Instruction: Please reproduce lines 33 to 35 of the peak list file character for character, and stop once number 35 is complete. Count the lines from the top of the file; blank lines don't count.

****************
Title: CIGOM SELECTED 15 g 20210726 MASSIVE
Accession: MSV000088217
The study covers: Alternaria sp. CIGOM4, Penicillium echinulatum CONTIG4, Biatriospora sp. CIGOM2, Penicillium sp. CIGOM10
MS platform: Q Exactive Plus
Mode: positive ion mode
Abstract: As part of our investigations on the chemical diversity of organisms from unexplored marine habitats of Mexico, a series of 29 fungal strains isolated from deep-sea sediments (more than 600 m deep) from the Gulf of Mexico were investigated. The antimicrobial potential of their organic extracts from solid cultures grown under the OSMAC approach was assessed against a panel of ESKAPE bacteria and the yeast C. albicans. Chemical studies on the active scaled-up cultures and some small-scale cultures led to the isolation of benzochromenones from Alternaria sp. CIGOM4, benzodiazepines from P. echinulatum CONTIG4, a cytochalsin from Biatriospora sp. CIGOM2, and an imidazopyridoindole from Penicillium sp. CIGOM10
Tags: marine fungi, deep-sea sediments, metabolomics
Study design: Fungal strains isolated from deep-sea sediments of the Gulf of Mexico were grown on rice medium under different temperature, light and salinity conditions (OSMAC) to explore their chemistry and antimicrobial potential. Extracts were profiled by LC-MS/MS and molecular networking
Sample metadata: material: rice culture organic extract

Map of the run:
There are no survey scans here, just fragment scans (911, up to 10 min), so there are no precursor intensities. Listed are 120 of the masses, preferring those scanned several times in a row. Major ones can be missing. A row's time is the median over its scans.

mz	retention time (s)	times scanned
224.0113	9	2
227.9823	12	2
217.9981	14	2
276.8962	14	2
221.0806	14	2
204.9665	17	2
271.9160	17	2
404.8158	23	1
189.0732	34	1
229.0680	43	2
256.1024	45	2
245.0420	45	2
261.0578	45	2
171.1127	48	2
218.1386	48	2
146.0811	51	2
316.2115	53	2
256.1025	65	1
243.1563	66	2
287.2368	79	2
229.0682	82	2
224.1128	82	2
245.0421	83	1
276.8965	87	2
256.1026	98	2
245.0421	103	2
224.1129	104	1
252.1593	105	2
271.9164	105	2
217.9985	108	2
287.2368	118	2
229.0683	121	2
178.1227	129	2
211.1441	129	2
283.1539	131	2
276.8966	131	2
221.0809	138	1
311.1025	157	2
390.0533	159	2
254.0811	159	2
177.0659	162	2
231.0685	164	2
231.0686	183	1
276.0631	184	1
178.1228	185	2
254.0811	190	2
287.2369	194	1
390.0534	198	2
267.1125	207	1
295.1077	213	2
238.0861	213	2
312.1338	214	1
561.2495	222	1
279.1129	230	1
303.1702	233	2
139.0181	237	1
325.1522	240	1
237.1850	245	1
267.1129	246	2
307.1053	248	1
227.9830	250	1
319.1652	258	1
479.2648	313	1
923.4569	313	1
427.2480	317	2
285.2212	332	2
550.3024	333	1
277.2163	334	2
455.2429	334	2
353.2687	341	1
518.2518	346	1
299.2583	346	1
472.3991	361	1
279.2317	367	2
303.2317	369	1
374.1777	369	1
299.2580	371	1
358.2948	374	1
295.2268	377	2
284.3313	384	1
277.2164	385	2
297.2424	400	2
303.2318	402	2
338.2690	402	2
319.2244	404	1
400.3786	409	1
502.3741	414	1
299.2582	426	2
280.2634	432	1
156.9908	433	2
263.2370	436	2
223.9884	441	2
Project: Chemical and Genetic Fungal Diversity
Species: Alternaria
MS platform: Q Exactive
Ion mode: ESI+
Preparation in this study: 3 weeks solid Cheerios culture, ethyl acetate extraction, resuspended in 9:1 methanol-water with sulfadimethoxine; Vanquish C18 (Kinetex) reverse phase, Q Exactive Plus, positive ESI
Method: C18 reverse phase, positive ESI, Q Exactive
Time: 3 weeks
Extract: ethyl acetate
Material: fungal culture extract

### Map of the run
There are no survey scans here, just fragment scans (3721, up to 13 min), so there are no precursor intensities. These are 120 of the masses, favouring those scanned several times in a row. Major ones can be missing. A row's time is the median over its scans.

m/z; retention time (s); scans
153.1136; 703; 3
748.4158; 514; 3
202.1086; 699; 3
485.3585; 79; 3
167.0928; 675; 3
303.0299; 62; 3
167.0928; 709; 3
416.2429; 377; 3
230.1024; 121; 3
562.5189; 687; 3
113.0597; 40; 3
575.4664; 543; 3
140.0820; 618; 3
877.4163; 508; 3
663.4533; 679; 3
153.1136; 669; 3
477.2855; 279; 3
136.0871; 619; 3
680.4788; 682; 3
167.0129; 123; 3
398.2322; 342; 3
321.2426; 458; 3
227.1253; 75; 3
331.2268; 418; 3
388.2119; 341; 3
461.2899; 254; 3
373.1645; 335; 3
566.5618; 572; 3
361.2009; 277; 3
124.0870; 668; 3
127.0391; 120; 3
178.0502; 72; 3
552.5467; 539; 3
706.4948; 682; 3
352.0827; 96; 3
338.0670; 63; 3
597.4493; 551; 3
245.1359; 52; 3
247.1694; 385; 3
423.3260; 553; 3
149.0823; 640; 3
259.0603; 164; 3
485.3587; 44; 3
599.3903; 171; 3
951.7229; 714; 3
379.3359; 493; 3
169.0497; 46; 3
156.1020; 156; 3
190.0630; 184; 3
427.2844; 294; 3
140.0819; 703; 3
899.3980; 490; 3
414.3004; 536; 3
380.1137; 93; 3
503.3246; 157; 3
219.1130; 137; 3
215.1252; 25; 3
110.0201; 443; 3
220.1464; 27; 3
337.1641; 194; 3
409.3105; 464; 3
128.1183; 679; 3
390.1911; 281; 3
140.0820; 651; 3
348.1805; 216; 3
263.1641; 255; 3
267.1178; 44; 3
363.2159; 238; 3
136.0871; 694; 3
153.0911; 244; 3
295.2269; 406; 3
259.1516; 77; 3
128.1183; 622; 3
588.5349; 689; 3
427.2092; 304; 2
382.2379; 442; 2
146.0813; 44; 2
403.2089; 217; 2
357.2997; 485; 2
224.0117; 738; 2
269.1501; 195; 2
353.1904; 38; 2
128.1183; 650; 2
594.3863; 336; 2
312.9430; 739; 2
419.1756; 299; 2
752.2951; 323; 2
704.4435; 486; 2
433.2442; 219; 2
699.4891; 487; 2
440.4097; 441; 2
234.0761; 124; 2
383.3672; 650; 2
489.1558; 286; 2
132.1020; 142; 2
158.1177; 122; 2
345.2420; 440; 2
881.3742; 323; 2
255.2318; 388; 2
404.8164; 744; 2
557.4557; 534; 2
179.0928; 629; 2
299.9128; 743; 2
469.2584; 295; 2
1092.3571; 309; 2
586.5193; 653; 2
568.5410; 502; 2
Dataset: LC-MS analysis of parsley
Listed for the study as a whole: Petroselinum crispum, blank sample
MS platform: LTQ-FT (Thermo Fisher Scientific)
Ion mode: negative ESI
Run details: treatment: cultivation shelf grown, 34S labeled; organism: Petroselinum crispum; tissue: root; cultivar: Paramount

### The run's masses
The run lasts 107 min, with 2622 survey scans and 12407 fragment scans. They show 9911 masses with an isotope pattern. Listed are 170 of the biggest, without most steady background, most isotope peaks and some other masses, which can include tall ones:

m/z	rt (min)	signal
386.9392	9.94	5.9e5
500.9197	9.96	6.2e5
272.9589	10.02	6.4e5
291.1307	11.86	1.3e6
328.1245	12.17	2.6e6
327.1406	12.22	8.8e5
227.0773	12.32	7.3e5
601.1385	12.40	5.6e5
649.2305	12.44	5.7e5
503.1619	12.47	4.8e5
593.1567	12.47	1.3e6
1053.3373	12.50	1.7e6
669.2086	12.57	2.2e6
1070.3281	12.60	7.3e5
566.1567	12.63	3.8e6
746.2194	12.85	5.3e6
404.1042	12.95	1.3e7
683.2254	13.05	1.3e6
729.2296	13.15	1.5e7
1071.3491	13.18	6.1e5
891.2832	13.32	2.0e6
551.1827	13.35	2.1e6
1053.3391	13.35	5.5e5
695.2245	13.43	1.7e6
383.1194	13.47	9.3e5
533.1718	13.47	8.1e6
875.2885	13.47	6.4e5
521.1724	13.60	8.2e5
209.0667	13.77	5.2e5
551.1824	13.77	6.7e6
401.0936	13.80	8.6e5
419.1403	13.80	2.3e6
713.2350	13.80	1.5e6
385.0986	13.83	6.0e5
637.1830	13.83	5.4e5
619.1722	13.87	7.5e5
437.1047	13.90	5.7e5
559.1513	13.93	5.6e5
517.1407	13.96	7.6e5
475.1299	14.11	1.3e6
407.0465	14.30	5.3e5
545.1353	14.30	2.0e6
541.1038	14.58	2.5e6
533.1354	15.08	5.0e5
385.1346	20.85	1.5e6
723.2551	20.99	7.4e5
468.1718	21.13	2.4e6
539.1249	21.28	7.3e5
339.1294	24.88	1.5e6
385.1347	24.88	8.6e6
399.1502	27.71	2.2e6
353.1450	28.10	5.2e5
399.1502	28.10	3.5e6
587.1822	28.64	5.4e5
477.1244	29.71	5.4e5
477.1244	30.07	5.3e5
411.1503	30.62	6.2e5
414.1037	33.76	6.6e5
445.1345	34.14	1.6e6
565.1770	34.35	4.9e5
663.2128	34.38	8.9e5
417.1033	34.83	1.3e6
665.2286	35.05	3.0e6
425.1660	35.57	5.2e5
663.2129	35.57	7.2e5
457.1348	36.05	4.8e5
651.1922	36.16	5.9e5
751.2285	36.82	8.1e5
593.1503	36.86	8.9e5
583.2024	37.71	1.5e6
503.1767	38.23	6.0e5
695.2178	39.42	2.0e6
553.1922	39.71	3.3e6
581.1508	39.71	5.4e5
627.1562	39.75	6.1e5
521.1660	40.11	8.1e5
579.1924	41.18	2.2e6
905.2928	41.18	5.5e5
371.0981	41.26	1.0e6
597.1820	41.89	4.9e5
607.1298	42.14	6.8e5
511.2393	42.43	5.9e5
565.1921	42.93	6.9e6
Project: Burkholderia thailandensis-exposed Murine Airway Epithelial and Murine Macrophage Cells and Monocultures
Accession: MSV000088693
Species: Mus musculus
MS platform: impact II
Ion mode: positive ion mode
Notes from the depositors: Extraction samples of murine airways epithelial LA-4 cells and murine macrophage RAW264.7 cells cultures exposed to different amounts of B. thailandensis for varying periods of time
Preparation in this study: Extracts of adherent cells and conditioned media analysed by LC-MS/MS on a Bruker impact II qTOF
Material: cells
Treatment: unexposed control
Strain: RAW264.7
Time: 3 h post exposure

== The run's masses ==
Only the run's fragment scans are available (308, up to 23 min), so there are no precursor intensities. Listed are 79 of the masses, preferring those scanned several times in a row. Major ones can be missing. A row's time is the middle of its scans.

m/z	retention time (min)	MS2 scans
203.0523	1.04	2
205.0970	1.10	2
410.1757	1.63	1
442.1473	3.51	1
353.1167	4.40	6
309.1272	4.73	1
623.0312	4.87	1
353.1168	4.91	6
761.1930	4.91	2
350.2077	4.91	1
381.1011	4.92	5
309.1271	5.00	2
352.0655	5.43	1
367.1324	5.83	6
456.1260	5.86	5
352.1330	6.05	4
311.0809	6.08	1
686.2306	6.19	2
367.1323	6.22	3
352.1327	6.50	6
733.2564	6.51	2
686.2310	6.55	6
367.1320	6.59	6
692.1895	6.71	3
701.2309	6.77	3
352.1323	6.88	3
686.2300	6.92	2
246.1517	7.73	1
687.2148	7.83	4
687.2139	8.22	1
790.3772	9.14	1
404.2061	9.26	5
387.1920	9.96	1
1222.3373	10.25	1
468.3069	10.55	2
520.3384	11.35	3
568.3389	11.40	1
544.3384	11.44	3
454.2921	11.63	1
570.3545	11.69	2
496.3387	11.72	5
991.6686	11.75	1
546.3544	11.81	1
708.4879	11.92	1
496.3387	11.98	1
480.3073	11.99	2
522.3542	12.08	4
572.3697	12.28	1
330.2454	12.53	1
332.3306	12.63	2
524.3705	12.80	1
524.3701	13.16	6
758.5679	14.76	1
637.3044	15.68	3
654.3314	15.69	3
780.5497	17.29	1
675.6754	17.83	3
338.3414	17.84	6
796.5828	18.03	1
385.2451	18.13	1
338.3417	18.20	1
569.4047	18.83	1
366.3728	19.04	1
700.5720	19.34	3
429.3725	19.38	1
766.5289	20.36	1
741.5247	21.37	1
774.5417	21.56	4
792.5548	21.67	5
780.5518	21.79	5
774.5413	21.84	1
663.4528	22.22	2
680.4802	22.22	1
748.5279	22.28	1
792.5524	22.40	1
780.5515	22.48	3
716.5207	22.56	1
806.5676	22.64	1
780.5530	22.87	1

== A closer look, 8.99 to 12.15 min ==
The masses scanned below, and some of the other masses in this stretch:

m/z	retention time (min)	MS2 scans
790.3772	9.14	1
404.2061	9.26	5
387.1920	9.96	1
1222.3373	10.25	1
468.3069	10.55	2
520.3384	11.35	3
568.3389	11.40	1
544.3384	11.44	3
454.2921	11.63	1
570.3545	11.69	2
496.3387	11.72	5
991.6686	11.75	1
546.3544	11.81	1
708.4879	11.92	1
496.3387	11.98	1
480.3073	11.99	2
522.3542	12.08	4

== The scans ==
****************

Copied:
229.0682	82	2
224.1128	82	2
245.0421	83	1